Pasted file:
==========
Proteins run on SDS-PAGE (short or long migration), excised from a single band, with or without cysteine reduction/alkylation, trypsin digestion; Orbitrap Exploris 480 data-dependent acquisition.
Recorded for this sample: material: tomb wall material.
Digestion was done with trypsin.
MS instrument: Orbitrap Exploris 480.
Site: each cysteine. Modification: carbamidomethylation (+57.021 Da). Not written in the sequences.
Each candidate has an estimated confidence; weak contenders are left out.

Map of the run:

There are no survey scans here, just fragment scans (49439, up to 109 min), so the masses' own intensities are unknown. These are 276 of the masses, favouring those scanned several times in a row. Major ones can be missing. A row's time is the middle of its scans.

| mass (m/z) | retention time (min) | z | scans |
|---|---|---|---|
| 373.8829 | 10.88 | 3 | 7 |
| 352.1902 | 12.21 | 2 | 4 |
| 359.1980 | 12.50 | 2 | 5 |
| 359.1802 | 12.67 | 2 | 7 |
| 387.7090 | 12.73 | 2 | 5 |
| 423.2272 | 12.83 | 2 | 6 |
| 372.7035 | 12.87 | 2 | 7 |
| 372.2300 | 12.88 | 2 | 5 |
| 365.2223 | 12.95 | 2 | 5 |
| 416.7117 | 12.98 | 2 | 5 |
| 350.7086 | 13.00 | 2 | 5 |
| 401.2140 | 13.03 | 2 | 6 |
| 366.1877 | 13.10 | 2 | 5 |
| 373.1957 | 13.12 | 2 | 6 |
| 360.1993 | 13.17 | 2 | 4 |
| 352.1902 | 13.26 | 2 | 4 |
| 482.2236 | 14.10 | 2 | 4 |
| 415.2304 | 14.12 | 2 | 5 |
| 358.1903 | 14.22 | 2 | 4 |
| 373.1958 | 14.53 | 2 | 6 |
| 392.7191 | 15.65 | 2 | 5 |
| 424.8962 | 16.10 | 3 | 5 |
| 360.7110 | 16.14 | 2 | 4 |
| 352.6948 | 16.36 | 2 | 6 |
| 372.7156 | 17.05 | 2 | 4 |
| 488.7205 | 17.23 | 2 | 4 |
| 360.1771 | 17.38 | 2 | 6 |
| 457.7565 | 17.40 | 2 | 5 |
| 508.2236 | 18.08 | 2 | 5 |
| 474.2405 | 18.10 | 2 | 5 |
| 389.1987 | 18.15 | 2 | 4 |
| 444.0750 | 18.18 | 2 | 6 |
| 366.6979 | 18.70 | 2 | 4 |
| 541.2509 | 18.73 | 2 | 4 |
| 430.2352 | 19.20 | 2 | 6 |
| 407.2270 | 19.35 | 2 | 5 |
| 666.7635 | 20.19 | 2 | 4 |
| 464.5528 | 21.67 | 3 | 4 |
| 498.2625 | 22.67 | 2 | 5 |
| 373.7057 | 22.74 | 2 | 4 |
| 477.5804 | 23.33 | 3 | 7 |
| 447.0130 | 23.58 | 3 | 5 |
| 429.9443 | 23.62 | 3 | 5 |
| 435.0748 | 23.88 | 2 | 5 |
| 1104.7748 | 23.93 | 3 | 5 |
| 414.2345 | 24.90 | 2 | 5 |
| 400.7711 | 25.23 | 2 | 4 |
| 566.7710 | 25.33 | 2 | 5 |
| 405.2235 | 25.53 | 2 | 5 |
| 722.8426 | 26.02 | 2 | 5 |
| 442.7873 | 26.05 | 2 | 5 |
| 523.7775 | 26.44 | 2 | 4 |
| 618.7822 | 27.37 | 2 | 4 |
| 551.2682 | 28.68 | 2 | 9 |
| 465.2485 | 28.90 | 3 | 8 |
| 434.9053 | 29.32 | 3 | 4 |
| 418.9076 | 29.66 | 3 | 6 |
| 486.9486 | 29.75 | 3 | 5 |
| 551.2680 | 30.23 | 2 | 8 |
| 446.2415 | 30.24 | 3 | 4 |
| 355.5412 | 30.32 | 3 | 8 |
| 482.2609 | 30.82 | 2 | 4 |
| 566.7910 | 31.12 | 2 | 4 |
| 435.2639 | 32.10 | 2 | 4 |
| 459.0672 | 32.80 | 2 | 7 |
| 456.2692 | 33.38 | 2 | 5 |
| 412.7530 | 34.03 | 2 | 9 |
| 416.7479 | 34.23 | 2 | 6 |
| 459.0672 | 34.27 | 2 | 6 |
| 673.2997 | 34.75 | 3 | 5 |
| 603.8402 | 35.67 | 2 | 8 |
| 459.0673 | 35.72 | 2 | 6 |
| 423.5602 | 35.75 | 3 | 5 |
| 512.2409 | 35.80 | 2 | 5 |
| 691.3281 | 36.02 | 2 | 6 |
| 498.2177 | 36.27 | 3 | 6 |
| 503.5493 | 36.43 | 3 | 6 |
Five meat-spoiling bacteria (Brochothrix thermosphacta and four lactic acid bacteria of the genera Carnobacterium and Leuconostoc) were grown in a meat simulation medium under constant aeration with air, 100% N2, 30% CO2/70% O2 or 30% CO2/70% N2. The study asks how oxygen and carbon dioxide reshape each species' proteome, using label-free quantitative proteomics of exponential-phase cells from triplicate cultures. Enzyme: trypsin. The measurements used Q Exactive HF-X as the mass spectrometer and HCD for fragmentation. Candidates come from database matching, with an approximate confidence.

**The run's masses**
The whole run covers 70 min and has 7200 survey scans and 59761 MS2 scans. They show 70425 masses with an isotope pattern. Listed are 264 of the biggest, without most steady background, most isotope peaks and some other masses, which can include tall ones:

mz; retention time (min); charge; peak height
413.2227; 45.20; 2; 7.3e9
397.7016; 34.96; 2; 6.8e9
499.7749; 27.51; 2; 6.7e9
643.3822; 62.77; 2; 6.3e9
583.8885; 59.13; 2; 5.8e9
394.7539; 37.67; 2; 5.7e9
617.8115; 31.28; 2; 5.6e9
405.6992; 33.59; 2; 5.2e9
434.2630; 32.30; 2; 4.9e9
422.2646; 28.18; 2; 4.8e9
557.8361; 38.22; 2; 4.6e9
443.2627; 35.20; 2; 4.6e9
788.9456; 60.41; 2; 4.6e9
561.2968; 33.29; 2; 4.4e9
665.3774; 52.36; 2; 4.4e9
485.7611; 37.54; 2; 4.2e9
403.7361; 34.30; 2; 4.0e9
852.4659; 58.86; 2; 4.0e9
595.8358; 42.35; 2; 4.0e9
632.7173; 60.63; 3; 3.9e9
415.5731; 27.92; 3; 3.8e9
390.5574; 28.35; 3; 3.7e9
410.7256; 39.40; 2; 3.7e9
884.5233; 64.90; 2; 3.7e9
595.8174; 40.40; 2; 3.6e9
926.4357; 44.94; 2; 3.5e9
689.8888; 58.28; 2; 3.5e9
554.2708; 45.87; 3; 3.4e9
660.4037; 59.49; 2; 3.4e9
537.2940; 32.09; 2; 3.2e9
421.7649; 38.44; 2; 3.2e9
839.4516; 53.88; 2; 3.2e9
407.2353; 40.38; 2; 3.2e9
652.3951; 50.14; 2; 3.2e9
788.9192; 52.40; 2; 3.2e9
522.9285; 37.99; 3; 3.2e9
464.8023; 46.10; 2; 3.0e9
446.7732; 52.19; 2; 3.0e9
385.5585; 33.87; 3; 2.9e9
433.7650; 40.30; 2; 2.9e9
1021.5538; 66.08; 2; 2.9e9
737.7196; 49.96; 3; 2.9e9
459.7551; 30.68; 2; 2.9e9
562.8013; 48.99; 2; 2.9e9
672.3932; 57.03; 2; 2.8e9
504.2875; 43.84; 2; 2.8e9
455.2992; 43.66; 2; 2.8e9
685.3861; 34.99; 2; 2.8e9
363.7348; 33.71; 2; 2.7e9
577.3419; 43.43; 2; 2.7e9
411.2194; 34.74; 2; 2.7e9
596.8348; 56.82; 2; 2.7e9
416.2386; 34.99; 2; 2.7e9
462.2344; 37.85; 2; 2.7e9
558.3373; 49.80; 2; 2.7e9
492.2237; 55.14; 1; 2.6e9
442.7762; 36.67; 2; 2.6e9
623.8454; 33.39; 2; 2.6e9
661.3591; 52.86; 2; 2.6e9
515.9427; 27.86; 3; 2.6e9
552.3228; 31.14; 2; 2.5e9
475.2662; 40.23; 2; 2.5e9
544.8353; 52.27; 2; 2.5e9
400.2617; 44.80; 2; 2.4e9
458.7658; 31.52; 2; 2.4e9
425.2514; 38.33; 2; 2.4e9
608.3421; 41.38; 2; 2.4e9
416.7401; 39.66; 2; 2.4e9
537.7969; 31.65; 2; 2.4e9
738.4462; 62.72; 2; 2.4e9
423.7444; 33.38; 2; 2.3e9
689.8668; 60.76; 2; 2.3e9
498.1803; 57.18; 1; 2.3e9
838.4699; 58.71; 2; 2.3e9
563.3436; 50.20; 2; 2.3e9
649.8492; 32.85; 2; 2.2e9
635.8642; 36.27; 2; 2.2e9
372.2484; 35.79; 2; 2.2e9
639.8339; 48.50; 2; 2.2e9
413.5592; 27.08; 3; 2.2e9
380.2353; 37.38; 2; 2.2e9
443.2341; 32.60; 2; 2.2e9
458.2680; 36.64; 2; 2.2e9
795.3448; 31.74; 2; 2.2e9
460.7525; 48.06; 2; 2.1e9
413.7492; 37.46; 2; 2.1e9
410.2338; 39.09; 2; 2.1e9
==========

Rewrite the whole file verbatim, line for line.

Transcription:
Proteins run on SDS-PAGE (short or long migration), excised from a single band, with or without cysteine reduction/alkylation, trypsin digestion; Orbitrap Exploris 480 data-dependent acquisition.
Recorded for this sample: material: tomb wall material.
Digestion was done with trypsin.
MS instrument: Orbitrap Exploris 480.
Site: each cysteine. Modification: carbamidomethylation (+57.021 Da). Not written in the sequences.
Each candidate has an estimated confidence; weak contenders are left out.

Map of the run:

There are no survey scans here, just fragment scans (49439, up to 109 min), so the masses' own intensities are unknown. These are 276 of the masses, favouring those scanned several times in a row. Major ones can be missing. A row's time is the middle of its scans.

| mass (m/z) | retention time (min) | z | scans |
|---|---|---|---|
| 373.8829 | 10.88 | 3 | 7 |
| 352.1902 | 12.21 | 2 | 4 |
| 359.1980 | 12.50 | 2 | 5 |
| 359.1802 | 12.67 | 2 | 7 |
| 387.7090 | 12.73 | 2 | 5 |
| 423.2272 | 12.83 | 2 | 6 |
| 372.7035 | 12.87 | 2 | 7 |
| 372.2300 | 12.88 | 2 | 5 |
| 365.2223 | 12.95 | 2 | 5 |
| 416.7117 | 12.98 | 2 | 5 |
| 350.7086 | 13.00 | 2 | 5 |
| 401.2140 | 13.03 | 2 | 6 |
| 366.1877 | 13.10 | 2 | 5 |
| 373.1957 | 13.12 | 2 | 6 |
| 360.1993 | 13.17 | 2 | 4 |
| 352.1902 | 13.26 | 2 | 4 |
| 482.2236 | 14.10 | 2 | 4 |
| 415.2304 | 14.12 | 2 | 5 |
| 358.1903 | 14.22 | 2 | 4 |
| 373.1958 | 14.53 | 2 | 6 |
| 392.7191 | 15.65 | 2 | 5 |
| 424.8962 | 16.10 | 3 | 5 |
| 360.7110 | 16.14 | 2 | 4 |
| 352.6948 | 16.36 | 2 | 6 |
| 372.7156 | 17.05 | 2 | 4 |
| 488.7205 | 17.23 | 2 | 4 |
| 360.1771 | 17.38 | 2 | 6 |
| 457.7565 | 17.40 | 2 | 5 |
| 508.2236 | 18.08 | 2 | 5 |
| 474.2405 | 18.10 | 2 | 5 |
| 389.1987 | 18.15 | 2 | 4 |
| 444.0750 | 18.18 | 2 | 6 |
| 366.6979 | 18.70 | 2 | 4 |
| 541.2509 | 18.73 | 2 | 4 |
| 430.2352 | 19.20 | 2 | 6 |
| 407.2270 | 19.35 | 2 | 5 |
| 666.7635 | 20.19 | 2 | 4 |
| 464.5528 | 21.67 | 3 | 4 |
| 498.2625 | 22.67 | 2 | 5 |
| 373.7057 | 22.74 | 2 | 4 |
| 477.5804 | 23.33 | 3 | 7 |
| 447.0130 | 23.58 | 3 | 5 |
| 429.9443 | 23.62 | 3 | 5 |
| 435.0748 | 23.88 | 2 | 5 |
| 1104.7748 | 23.93 | 3 | 5 |
| 414.2345 | 24.90 | 2 | 5 |
| 400.7711 | 25.23 | 2 | 4 |
| 566.7710 | 25.33 | 2 | 5 |
| 405.2235 | 25.53 | 2 | 5 |
| 722.8426 | 26.02 | 2 | 5 |
| 442.7873 | 26.05 | 2 | 5 |
| 523.7775 | 26.44 | 2 | 4 |
| 618.7822 | 27.37 | 2 | 4 |
| 551.2682 | 28.68 | 2 | 9 |
| 465.2485 | 28.90 | 3 | 8 |
| 434.9053 | 29.32 | 3 | 4 |
| 418.9076 | 29.66 | 3 | 6 |
| 486.9486 | 29.75 | 3 | 5 |
| 551.2680 | 30.23 | 2 | 8 |
| 446.2415 | 30.24 | 3 | 4 |
| 355.5412 | 30.32 | 3 | 8 |
| 482.2609 | 30.82 | 2 | 4 |
| 566.7910 | 31.12 | 2 | 4 |
| 435.2639 | 32.10 | 2 | 4 |
| 459.0672 | 32.80 | 2 | 7 |
| 456.2692 | 33.38 | 2 | 5 |
| 412.7530 | 34.03 | 2 | 9 |
| 416.7479 | 34.23 | 2 | 6 |
| 459.0672 | 34.27 | 2 | 6 |
| 673.2997 | 34.75 | 3 | 5 |
| 603.8402 | 35.67 | 2 | 8 |
| 459.0673 | 35.72 | 2 | 6 |
| 423.5602 | 35.75 | 3 | 5 |
| 512.2409 | 35.80 | 2 | 5 |
| 691.3281 | 36.02 | 2 | 6 |
| 498.2177 | 36.27 | 3 | 6 |
| 503.5493 | 36.43 | 3 | 6 |
Five meat-spoiling bacteria (Brochothrix thermosphacta and four lactic acid bacteria of the genera Carnobacterium and Leuconostoc) were grown in a meat simulation medium under constant aeration with air, 100% N2, 30% CO2/70% O2 or 30% CO2/70% N2. The study asks how oxygen and carbon dioxide reshape each species' proteome, using label-free quantitative proteomics of exponential-phase cells from triplicate cultures. Enzyme: trypsin. The measurements used Q Exactive HF-X as the mass spectrometer and HCD for fragmentation. Candidates come from database matching, with an approximate confidence.

**The run's masses**
The whole run covers 70 min and has 7200 survey scans and 59761 MS2 scans. They show 70425 masses with an isotope pattern. Listed are 264 of the biggest, without most steady background, most isotope peaks and some other masses, which can include tall ones:

mz; retention time (min); charge; peak height
413.2227; 45.20; 2; 7.3e9
397.7016; 34.96; 2; 6.8e9
499.7749; 27.51; 2; 6.7e9
643.3822; 62.77; 2; 6.3e9
583.8885; 59.13; 2; 5.8e9
394.7539; 37.67; 2; 5.7e9
617.8115; 31.28; 2; 5.6e9
405.6992; 33.59; 2; 5.2e9
434.2630; 32.30; 2; 4.9e9
422.2646; 28.18; 2; 4.8e9
557.8361; 38.22; 2; 4.6e9
443.2627; 35.20; 2; 4.6e9
788.9456; 60.41; 2; 4.6e9
561.2968; 33.29; 2; 4.4e9
665.3774; 52.36; 2; 4.4e9
485.7611; 37.54; 2; 4.2e9
403.7361; 34.30; 2; 4.0e9
852.4659; 58.86; 2; 4.0e9
595.8358; 42.35; 2; 4.0e9
632.7173; 60.63; 3; 3.9e9
415.5731; 27.92; 3; 3.8e9
390.5574; 28.35; 3; 3.7e9
410.7256; 39.40; 2; 3.7e9
884.5233; 64.90; 2; 3.7e9
595.8174; 40.40; 2; 3.6e9
926.4357; 44.94; 2; 3.5e9
689.8888; 58.28; 2; 3.5e9
554.2708; 45.87; 3; 3.4e9
660.4037; 59.49; 2; 3.4e9
537.2940; 32.09; 2; 3.2e9
421.7649; 38.44; 2; 3.2e9
839.4516; 53.88; 2; 3.2e9
407.2353; 40.38; 2; 3.2e9
652.3951; 50.14; 2; 3.2e9
788.9192; 52.40; 2; 3.2e9
522.9285; 37.99; 3; 3.2e9
464.8023; 46.10; 2; 3.0e9
446.7732; 52.19; 2; 3.0e9
385.5585; 33.87; 3; 2.9e9
433.7650; 40.30; 2; 2.9e9
1021.5538; 66.08; 2; 2.9e9
737.7196; 49.96; 3; 2.9e9
459.7551; 30.68; 2; 2.9e9
562.8013; 48.99; 2; 2.9e9
672.3932; 57.03; 2; 2.8e9
504.2875; 43.84; 2; 2.8e9
455.2992; 43.66; 2; 2.8e9
685.3861; 34.99; 2; 2.8e9
363.7348; 33.71; 2; 2.7e9
577.3419; 43.43; 2; 2.7e9
411.2194; 34.74; 2; 2.7e9
596.8348; 56.82; 2; 2.7e9
416.2386; 34.99; 2; 2.7e9
462.2344; 37.85; 2; 2.7e9
558.3373; 49.80; 2; 2.7e9
492.2237; 55.14; 1; 2.6e9
442.7762; 36.67; 2; 2.6e9
623.8454; 33.39; 2; 2.6e9
661.3591; 52.86; 2; 2.6e9
515.9427; 27.86; 3; 2.6e9
552.3228; 31.14; 2; 2.5e9
475.2662; 40.23; 2; 2.5e9
544.8353; 52.27; 2; 2.5e9
400.2617; 44.80; 2; 2.4e9
458.7658; 31.52; 2; 2.4e9
425.2514; 38.33; 2; 2.4e9
608.3421; 41.38; 2; 2.4e9
416.7401; 39.66; 2; 2.4e9
537.7969; 31.65; 2; 2.4e9
738.4462; 62.72; 2; 2.4e9
423.7444; 33.38; 2; 2.3e9
689.8668; 60.76; 2; 2.3e9
498.1803; 57.18; 1; 2.3e9
838.4699; 58.71; 2; 2.3e9
563.3436; 50.20; 2; 2.3e9
649.8492; 32.85; 2; 2.2e9
635.8642; 36.27; 2; 2.2e9
372.2484; 35.79; 2; 2.2e9
639.8339; 48.50; 2; 2.2e9
413.5592; 27.08; 3; 2.2e9
380.2353; 37.38; 2; 2.2e9
443.2341; 32.60; 2; 2.2e9
458.2680; 36.64; 2; 2.2e9
795.3448; 31.74; 2; 2.2e9
460.7525; 48.06; 2; 2.1e9
413.7492; 37.46; 2; 2.1e9
410.2338; 39.09; 2; 2.1e9